All I want is…

It’s reached that time of year again when big money has to be found to renew my health insurance policy. I freely admit that this has proved to be a good investment over the years as I have a complicated medical history which has resulted in higher than average expenses. I’m happy to pay out good money for health insurance but I would much prefer to contribute to a scheme that funds an efficiently-run single tier, not-for-profit health service rather than contribute to what is fast becoming an apartheid approach to healthcare in Ireland.

The Irish health service is set to be radically privatised over coming years. Tax incentives introduced by our government, are leading to the rapid development of private hospitals throughout the state. Some of these hospitals will be co-located on publicly owned land thus duplicating the need for highly trained staff in the one location. Privately insured patients will soon have every luxury imaginable available to them while public patients will continue to suffer in our poorly funded health service. Furthermore, the revised contract of employment for hospital consultants is set to complicate the system even more. Some of the consultants will be allowed to work with public patients only, others can opt to engage in limited private practice on the public hospital campus or in the co-located hospitals while a third type will work in the public system but will also treat patients outside the public hospital campus. It strikes me that this system of healthcare will benefit the consultants and the private insurance companies but does little to improve conditions for public patients. It’s no harm to bear in mind that every citizen in this state is entitled to a bed in a public hospital but with the chaos in existence, more than 50 percent of the population have opted to take-out private health insurance. With the escalation of private hospitals, it’s inevitable that a sharp increase in premiums will follow and more and more people will be forced to drop their private insurance. If the underfunded public sector cannot cope with it’s present burden, how on earth is it going to cope with a further influx from the private sector?

Patients shouldn’t have to negotiate a minefield of options when choosing health insurance. I don’t want to be forced to buy into a 2-tier health system where the type of care offered depends on the type of insurance held. When I become ill, all I want is to be guaranteed a bed in a clean, efficiently-run hospital which will provide good care when it’s needed. Public patients are presently being denied this basic right. I’m prepared to pay for this right but I believe that it should be available to everyone via a universal system of health insurance. What’s good enough for one, should be good enough for all. When I’m sick, I don’t want or need an á la carte menu. I want doctors who will treat me because I am ill, not because of the insurance I hold or because they can make a fast buck by offering me a bed in a high tech facility. The present plans for the reform of our health service are totally absurd. Is it really too much to ask for some common sense to be applied before it’s too late?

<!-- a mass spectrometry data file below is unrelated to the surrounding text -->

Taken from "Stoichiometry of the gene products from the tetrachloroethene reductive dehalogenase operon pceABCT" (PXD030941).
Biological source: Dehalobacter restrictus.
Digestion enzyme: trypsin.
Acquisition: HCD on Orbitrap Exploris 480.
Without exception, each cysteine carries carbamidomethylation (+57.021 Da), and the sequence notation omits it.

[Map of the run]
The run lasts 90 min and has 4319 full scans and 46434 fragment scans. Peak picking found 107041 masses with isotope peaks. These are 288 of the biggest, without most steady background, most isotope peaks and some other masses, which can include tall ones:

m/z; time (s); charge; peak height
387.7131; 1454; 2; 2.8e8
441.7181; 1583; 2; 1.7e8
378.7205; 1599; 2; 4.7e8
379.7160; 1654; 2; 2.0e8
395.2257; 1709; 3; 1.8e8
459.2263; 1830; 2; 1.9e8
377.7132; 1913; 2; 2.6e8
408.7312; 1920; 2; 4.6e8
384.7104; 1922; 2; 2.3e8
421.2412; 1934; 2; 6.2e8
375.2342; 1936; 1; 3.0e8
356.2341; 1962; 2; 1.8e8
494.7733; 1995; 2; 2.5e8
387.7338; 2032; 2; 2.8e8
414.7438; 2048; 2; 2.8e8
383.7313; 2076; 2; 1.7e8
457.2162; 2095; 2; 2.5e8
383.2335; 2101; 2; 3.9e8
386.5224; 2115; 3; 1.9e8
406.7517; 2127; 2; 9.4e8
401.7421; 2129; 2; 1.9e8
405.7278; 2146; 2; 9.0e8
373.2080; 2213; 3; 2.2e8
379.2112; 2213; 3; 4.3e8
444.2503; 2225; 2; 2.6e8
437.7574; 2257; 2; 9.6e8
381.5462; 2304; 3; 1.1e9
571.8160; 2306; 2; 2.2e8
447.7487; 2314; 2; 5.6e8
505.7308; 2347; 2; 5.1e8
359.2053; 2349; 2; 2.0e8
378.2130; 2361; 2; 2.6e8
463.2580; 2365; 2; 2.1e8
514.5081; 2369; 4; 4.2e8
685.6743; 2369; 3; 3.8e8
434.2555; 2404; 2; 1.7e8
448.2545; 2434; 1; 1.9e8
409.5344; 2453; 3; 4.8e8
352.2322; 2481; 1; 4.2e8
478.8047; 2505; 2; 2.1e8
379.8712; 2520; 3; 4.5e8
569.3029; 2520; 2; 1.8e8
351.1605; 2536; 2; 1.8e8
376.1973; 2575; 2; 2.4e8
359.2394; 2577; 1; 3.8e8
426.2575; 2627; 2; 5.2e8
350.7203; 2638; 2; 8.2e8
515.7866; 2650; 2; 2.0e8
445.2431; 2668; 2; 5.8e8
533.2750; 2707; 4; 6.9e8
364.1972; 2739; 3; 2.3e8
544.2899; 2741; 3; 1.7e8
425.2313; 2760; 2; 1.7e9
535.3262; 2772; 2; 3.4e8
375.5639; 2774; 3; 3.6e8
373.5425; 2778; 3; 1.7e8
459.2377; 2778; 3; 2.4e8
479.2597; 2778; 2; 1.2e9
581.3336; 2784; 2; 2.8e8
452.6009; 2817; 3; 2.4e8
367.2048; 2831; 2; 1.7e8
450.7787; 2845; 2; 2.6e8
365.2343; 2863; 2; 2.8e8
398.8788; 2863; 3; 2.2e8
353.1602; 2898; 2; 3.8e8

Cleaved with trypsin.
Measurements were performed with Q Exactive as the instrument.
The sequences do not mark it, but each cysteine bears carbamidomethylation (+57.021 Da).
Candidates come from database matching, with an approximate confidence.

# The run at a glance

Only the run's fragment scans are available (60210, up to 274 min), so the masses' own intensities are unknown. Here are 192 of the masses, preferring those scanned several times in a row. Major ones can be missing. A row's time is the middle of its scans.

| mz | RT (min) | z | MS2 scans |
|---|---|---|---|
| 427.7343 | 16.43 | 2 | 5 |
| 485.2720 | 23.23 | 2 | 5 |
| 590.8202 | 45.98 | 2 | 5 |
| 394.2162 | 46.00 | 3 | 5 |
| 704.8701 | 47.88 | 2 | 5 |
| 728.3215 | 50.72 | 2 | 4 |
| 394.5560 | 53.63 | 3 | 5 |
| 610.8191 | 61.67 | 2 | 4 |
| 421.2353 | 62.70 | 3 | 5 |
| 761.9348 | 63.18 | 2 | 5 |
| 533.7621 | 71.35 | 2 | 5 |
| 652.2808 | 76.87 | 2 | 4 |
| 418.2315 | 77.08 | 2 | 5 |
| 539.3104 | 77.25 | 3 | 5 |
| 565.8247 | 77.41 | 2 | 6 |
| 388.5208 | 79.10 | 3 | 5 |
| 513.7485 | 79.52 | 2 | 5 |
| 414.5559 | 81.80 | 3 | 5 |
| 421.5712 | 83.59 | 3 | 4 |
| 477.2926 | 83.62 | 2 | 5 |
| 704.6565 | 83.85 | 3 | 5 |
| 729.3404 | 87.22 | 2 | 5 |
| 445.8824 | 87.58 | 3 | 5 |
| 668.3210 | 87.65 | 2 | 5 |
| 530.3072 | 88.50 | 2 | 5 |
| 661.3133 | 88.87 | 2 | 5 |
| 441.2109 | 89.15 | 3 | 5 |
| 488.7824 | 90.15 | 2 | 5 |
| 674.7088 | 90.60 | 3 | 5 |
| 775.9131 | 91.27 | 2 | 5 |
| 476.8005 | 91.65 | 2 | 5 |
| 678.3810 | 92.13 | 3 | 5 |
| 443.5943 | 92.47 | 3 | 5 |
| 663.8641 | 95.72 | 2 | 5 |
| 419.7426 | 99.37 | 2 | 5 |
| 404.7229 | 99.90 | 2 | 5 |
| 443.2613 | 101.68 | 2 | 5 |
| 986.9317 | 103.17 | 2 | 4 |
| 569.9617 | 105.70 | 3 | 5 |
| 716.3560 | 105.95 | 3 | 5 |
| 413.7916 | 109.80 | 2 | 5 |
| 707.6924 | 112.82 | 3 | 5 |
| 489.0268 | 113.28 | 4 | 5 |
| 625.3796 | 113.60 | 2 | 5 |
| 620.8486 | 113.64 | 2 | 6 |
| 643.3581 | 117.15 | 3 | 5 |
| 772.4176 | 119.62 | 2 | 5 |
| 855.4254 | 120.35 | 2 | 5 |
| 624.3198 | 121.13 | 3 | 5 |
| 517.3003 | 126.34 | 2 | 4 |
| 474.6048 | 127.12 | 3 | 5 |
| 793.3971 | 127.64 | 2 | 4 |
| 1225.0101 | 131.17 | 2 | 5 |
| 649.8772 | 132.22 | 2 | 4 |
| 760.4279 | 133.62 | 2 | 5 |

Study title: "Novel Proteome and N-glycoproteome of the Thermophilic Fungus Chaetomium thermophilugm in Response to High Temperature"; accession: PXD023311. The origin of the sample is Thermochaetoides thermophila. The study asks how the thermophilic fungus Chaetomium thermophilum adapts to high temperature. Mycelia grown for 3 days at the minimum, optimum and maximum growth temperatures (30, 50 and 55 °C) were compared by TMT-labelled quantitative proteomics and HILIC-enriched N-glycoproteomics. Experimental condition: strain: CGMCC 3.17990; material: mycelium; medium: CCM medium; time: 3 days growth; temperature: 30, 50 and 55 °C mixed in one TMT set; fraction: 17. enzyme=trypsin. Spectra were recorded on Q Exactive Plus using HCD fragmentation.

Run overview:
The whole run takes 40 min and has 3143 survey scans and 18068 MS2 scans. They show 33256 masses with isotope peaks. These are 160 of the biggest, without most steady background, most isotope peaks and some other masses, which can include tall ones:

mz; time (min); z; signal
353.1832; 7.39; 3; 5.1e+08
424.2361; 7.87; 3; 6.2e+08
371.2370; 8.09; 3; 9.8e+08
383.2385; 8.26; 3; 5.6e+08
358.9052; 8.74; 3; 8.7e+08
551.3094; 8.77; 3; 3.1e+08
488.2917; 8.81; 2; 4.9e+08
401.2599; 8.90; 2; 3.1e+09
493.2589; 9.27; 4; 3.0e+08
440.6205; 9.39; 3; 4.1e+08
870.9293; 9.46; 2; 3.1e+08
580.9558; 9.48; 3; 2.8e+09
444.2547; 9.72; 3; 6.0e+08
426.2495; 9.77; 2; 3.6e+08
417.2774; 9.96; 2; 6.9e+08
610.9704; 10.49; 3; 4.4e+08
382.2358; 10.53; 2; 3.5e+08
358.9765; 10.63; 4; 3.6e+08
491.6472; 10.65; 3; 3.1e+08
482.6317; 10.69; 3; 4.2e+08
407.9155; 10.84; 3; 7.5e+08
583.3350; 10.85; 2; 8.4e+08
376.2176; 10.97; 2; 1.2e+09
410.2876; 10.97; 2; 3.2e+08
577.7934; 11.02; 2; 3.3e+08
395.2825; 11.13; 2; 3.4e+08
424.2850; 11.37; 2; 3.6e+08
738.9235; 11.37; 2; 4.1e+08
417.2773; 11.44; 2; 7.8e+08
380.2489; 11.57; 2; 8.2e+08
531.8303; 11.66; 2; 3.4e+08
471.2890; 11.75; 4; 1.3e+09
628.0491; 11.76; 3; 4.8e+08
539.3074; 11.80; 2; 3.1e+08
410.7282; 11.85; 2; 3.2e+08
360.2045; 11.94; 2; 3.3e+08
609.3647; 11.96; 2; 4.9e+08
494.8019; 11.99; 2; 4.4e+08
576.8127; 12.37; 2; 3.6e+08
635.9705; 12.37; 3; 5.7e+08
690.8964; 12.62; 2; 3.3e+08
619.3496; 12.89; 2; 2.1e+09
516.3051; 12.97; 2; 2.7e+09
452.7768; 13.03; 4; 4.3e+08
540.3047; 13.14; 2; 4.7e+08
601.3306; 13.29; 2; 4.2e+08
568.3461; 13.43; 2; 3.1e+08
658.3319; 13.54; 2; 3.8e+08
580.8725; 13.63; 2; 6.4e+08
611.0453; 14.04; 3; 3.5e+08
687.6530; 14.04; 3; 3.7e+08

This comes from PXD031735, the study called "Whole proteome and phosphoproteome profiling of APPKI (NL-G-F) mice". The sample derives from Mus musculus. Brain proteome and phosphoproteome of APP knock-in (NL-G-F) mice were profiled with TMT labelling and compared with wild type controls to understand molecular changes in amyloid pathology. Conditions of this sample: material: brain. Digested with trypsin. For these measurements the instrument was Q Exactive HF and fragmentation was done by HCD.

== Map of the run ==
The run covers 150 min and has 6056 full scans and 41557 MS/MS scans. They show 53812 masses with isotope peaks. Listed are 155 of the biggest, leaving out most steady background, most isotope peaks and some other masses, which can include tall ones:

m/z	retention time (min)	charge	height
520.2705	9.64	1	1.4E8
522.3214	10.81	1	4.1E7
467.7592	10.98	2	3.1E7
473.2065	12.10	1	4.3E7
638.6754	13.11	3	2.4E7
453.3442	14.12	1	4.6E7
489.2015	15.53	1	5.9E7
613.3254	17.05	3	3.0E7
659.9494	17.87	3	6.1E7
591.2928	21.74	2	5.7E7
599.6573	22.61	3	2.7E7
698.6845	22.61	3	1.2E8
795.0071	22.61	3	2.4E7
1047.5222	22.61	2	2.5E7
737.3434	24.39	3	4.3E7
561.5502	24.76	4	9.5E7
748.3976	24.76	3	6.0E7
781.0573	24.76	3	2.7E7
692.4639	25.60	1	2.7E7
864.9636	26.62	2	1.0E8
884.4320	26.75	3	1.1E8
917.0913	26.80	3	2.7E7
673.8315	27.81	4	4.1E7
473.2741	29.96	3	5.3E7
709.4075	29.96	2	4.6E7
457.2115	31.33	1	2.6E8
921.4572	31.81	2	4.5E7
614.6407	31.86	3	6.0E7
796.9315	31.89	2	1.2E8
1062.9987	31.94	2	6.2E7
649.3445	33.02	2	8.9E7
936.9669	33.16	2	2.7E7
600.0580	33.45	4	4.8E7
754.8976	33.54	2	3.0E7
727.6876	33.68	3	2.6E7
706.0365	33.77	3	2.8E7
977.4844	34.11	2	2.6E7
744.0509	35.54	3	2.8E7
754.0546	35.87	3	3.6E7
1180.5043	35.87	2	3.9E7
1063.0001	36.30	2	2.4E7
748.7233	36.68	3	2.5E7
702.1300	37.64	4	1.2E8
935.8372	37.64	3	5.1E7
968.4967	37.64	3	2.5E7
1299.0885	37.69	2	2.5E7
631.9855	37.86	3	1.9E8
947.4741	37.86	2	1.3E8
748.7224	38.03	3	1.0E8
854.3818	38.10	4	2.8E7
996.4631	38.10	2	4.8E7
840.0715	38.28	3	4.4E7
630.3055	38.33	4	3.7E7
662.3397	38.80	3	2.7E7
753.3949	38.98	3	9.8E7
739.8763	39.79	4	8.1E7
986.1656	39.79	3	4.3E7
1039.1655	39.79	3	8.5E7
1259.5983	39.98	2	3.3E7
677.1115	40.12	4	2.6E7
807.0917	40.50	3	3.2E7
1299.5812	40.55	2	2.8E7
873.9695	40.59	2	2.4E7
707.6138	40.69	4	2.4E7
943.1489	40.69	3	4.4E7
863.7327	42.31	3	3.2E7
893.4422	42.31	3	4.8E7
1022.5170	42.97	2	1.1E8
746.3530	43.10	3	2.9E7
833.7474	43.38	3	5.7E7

9 Responses to All I want is…

  1. Bendy Girl says:

    I think many of the current problems in health care provision are caused by it being catered towards the well who can pay and not the sick. So shortsighted when illness is no respecter of wealth or status. My concern is that it is set to get worse before it gets better. Sigh. Good luck with your insurance, and do you mind my asking how much (roughly) such policies cost and are they more expensive for those with pre existing conditions? BG

  2. Steph says:

    Hi! Bendy

    I was sitting struggling with my health insurance when your comment arrived. Health cover has become so ridiculously complicated, it’s a joke. All I want is to be able to access good care if and when I need it.

    Although everyone is perfectly entitled to see a specialist within the public health service, many people choose to go privately because of the long delays in the public system. If you need surgery and have health insurance, it doesn’t automatically mean you’re fully covered as it depends on what hospitals the surgeon has operating rights in and on what cover you have. We have level 1 & 2 private hospitals as well as public hospitals and they all specify different levels of cover. Nobody yet knows either what cover will be needed for the new co-located hospitals. It’s all a huge complicated mess.